Bangkok, Thailand, is the perfect mixture of hustle and flow. It’s a thriving metropolis with crowded night markets, streets full of tuk-tuks ready to transport you where you need to go, and robust aromas of curry wafting out of crowded restaurants.
The city counteracts its controlled chaos with a Buddhist serenity and laissez-faire charm. Smiling faces greet you around every corner (but be wary if they try to give directions; they probably want money in return), and there are Bangkok points of interest for tourists almost everywhere you go.
This metro has air-conditioned carriages. In most instances, you are high above traffic, which gives you an awesome view of the city. Riding the SkyTrain is a great way to simplify travel and see the city at the same time. Put it on you list of Bangkok travel tips.
For a more leisurely ride, jump in the carriage of one of these push-pedal bikes. The slow ride through the streets is a great way to see the city up close, while getting to your destination.
If you need to get somewhere fast, the motorcycle taxis allow you to weave through traffic, as street life quickly passes you by. This isn’t the best way to see the city, but it’s one of the most helpful Bangkok travel tips for moving quickly through the bustling metropolis.
The first thing I did after arriving at my hotel was drop my bags and explore Rambuttri Road. Rambuttri is a famous street that has leafy banyan trees and gives off a local vibe. Walking the entire street takes about 30 minutes. It’s a great place to introduce yourself to Thailand and get a feel for the guesthouses, restaurants, bars, shops, and street food.
Running parallel to Rambuttri Road is the famous Khao San Road, which is the well-known backpacker road full of cheap guesthouses, bars, and restaurants. Khao San Road can feel like a circus, but it’s a must see for those interested in contemporary Bangkok points of interest.
During the day, Bangkok is a great place to get an extended massage. You’ll find that massage parlors are abundant almost everywhere you go. An hour of massage usually costs no more than 300 baht (U.S. $8.94). The massage will prepare you for a relaxing time at the night markets.
In the daytime, Bangkok thrives; at night, it comes alive. Night markets are the best places to buy trinkets to remember your journey, and the nocturnal food markets are my personal favorite for grabbing a quick bite on the street. And then there’s the nightlife. As in most major cities, nightlife varies from luxury lounges, to dive bars, to strip clubs.
I made friends as I walked down Ramburrti Steet and decided to have lunch with them. A local came to our outside table, selling fried scorpions on a stick. The guys and I all dared each other to eat one, and a scorpion became the first thing I ate in Bangkok. It tasted like a peanut shell. Unless the dare involves some nice compensation, I highly do not recommend it. There are plenty of other places to eat in Bangkok.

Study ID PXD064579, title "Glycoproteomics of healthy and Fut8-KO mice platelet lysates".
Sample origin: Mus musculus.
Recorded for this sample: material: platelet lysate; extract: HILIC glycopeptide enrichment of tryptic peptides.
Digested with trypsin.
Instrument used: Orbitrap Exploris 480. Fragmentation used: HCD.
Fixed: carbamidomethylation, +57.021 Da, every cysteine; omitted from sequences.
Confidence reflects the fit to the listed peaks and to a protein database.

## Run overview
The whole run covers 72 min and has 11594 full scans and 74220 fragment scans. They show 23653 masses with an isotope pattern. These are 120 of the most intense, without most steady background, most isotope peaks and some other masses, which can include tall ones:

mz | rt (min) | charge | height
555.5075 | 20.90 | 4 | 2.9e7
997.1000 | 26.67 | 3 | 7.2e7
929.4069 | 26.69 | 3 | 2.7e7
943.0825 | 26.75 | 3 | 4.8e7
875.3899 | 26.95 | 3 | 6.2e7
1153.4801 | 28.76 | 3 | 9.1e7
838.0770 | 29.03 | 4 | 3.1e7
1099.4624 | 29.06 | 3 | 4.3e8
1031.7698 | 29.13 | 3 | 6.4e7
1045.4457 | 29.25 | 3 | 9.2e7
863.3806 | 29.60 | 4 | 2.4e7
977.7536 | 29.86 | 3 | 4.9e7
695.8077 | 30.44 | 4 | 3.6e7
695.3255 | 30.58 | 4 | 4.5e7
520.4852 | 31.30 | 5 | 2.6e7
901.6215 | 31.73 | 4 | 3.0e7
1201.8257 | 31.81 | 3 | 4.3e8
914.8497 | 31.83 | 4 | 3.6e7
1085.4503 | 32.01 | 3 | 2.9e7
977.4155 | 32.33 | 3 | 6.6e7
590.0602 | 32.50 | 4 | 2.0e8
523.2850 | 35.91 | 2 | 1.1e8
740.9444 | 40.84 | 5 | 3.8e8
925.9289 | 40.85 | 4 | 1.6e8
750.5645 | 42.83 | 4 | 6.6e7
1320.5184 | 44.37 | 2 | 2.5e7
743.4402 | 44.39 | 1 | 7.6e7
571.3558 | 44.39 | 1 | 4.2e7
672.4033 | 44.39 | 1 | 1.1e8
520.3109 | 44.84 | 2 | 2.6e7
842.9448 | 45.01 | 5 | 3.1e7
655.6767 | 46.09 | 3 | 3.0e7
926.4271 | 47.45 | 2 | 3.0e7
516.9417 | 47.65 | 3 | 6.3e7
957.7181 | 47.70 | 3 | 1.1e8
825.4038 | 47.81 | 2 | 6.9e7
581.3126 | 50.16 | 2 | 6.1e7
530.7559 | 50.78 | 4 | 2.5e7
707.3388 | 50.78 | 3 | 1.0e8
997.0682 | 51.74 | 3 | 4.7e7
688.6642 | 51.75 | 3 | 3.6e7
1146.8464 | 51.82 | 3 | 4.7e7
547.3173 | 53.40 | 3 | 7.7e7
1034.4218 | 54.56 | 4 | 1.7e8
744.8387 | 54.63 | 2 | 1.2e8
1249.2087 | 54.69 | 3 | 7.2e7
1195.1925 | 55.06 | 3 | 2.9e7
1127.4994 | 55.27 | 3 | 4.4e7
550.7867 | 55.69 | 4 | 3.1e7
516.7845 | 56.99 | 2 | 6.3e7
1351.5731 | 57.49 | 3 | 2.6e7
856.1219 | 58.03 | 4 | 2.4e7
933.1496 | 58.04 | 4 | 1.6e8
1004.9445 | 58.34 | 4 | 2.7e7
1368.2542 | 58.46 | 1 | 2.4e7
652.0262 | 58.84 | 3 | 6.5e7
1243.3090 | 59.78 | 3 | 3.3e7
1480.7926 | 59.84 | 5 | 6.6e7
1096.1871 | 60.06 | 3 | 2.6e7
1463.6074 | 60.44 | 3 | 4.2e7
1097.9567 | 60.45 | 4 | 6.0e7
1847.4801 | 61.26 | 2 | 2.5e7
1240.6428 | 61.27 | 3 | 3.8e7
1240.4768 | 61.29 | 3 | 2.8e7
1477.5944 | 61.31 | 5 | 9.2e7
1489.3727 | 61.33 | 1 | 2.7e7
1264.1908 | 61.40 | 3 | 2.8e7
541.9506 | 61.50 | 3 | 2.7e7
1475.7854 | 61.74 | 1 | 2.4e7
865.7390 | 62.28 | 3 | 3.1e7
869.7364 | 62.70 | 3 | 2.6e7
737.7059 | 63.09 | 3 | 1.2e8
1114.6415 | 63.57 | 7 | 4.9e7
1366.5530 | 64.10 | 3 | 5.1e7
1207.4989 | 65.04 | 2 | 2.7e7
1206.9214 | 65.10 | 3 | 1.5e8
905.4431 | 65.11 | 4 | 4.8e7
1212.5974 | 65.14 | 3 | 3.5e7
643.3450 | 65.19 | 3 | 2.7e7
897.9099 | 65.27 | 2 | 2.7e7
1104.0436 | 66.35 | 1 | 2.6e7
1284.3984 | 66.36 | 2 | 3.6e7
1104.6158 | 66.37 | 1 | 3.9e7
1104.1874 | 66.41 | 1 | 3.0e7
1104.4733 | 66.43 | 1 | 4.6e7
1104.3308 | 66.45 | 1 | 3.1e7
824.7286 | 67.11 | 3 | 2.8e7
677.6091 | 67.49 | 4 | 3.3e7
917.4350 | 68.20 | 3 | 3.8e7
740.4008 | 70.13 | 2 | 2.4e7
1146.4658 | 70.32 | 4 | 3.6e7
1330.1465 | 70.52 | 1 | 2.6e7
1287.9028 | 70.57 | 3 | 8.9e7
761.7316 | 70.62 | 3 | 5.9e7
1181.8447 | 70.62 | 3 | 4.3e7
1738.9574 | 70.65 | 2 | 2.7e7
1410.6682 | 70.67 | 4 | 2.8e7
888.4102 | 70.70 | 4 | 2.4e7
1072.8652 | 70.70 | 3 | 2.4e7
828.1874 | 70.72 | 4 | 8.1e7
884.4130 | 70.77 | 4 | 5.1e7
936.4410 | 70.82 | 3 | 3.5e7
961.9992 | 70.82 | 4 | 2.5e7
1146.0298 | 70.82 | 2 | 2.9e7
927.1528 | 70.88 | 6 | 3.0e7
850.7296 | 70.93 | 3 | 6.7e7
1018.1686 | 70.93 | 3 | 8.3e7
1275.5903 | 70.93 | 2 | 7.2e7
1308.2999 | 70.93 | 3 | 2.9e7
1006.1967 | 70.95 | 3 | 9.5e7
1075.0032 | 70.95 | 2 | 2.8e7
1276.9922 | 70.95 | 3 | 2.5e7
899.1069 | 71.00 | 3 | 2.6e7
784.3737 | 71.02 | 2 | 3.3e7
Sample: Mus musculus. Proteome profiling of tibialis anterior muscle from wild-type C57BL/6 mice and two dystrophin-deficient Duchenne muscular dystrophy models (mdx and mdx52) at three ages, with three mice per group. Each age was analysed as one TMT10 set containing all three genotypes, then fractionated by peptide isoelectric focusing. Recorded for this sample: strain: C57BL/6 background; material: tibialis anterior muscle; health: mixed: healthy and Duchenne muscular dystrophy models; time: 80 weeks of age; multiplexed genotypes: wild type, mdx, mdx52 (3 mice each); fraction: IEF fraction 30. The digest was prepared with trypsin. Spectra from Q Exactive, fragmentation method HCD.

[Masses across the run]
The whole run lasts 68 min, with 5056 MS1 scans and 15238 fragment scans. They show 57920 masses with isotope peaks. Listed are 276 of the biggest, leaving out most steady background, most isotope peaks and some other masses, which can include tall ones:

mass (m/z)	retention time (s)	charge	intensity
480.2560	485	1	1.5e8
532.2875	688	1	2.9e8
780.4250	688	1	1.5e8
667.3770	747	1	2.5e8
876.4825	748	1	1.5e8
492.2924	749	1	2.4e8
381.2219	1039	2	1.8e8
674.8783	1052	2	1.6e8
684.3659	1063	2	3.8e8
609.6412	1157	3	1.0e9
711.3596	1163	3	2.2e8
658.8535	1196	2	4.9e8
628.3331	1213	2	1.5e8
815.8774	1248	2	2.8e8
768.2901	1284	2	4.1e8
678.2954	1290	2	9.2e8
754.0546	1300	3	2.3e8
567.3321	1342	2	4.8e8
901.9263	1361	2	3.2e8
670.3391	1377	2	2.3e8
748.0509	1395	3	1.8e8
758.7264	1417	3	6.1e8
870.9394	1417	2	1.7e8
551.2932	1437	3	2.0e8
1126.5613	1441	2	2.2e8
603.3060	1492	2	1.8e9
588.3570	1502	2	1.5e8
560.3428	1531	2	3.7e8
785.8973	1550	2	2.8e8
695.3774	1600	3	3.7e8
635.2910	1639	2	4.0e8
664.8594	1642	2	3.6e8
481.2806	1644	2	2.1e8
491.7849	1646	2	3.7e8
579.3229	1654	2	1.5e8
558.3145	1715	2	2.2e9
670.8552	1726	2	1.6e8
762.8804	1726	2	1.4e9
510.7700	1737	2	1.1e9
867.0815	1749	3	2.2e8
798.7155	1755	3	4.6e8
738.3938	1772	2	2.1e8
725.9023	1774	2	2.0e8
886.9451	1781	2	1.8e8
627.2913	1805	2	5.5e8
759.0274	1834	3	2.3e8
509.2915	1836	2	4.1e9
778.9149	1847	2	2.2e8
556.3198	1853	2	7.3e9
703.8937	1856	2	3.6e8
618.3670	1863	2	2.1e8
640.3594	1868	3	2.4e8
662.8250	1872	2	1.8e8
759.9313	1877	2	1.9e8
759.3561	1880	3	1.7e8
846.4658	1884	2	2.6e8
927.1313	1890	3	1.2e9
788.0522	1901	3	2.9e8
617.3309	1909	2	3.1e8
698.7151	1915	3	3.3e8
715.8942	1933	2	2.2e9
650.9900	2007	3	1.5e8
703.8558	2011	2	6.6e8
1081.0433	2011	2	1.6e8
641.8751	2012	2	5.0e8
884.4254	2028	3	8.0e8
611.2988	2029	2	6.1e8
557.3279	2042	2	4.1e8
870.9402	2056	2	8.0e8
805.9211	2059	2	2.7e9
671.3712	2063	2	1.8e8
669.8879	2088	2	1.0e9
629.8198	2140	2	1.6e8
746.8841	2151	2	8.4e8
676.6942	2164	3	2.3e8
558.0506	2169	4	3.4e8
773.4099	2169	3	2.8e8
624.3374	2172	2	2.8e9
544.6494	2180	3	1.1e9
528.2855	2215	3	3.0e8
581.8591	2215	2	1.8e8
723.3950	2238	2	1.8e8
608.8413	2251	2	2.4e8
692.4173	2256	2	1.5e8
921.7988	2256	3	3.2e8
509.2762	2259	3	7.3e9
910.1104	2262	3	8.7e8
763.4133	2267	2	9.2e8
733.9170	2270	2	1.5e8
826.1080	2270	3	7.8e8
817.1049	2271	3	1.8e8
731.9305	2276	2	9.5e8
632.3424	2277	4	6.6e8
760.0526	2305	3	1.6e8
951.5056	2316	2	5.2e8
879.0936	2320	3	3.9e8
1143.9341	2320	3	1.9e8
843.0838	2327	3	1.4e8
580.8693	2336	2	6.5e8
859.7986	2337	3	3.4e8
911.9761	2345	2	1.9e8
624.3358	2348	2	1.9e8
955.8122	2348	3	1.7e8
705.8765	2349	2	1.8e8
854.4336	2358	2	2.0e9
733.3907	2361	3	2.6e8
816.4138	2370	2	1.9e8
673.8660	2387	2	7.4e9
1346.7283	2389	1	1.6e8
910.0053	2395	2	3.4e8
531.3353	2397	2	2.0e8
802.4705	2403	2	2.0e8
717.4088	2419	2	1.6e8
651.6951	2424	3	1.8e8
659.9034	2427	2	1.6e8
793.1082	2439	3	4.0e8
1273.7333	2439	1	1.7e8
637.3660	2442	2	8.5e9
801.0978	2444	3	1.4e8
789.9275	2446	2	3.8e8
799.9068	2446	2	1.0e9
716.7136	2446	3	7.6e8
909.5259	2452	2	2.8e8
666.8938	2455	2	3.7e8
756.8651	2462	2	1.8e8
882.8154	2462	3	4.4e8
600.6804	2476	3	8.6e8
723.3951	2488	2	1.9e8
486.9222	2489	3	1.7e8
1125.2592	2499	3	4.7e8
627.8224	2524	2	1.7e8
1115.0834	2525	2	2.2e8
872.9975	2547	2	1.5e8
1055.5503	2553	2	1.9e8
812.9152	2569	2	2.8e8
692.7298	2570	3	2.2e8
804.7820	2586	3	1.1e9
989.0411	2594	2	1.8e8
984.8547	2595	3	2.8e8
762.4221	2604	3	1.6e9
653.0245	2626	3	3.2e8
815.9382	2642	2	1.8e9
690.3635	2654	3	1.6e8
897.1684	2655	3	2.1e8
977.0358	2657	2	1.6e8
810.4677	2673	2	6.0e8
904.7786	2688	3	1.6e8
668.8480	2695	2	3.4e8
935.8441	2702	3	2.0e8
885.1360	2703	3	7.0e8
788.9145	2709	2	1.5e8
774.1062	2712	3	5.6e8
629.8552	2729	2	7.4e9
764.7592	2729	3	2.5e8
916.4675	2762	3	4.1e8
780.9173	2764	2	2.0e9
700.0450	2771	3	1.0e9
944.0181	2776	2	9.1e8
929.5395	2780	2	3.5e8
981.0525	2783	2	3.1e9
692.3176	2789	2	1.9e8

A few Chang beers later, I wandered off alone again and was stopped by a yogi who read my aura. I ended up learning a great deal from this man. On leaving me, his wise words to me were, “Meditate more, and lighten up!”
Wandering farther down the street, my olfactory senses pick up on another culinary oddity, as a cart of distinctive looking fruit rolls up next to me. The Durian fruit is called the king of fruits. With a thorny outer shell, it looks like a weapon. If you can stand the aroma, the buttery fruit inside is “worth the squeeze.”
I went to the Grand Palace to marvel at the intricate artwork and detail of the structure. Remember: When visiting a temple, you must cover your shoulders and knees to signify respect. Wear slip on shoes, because you’ll take them off every time you enter a room.
After showering off following an active day, I head to the Sky Bar, the rooftop bar that the film Hangover 3 made famous. It gives you an aerial view of the city, but be ready to drop 400 baht (U.S. $11.92) per drink. It’s one of many amazing places to grab a drink in Bangkok.
Thai food is awesome. It makes me laugh when I order; the waiter asks if you want it the “white people way”. Typically, you should go this route, even if you love spicy cuisine. I crave spicy food, but when I got too cocky and ordered the “Thai way”, even my eyeballs were sweating.
If you’re interested in learning the art of Thai cuisine, there are many cooking classes to choose from. Chef Leez is a good one to try.
Visit Lumpini or Ratchadamnoen stadiums to watch Muay Thai competitors battle it out with graceful punches and kicks. Muay Thai is the national sport of Thailand, and it’s talked about everywhere in Bangkok.
Celebrated each year from April 13-15th, Songkran is the traditional Thai New Year festival. In the Buddhist religion, it is believed that you can wash your sins and bad luck away by sprinkling yourself with water. Today, the sprinkling of water has turned into a full on water fight ― complete with water guns ― that the whole country gets involved in. The festival turns into a giant, soaking street party!
Over 8,000 stalls cover 27 acres, making this is one of the largest markets in the world. Open every Saturday and Sunday, it attracts nearly 200,000 visitors a day. Find everything you could ever imagine for sale here, and enjoy paying mostly local prices.
This mall boasts Southeast Asia’s largest aquarium, a huge multiplex cinema, and enough restaurants to keep you coming back for days. This is for shoppers who want to spend a bit more, or those who want to steer clear of the bustling market life.
Known as the “Venice of the East” for its urban boat canals, Bangkok is one of the most exciting international cities. Now that you have Bangkok points of interest for your travel plans, visit Packed Perfectly to find the clothes you need to travel in style. Shop with us today!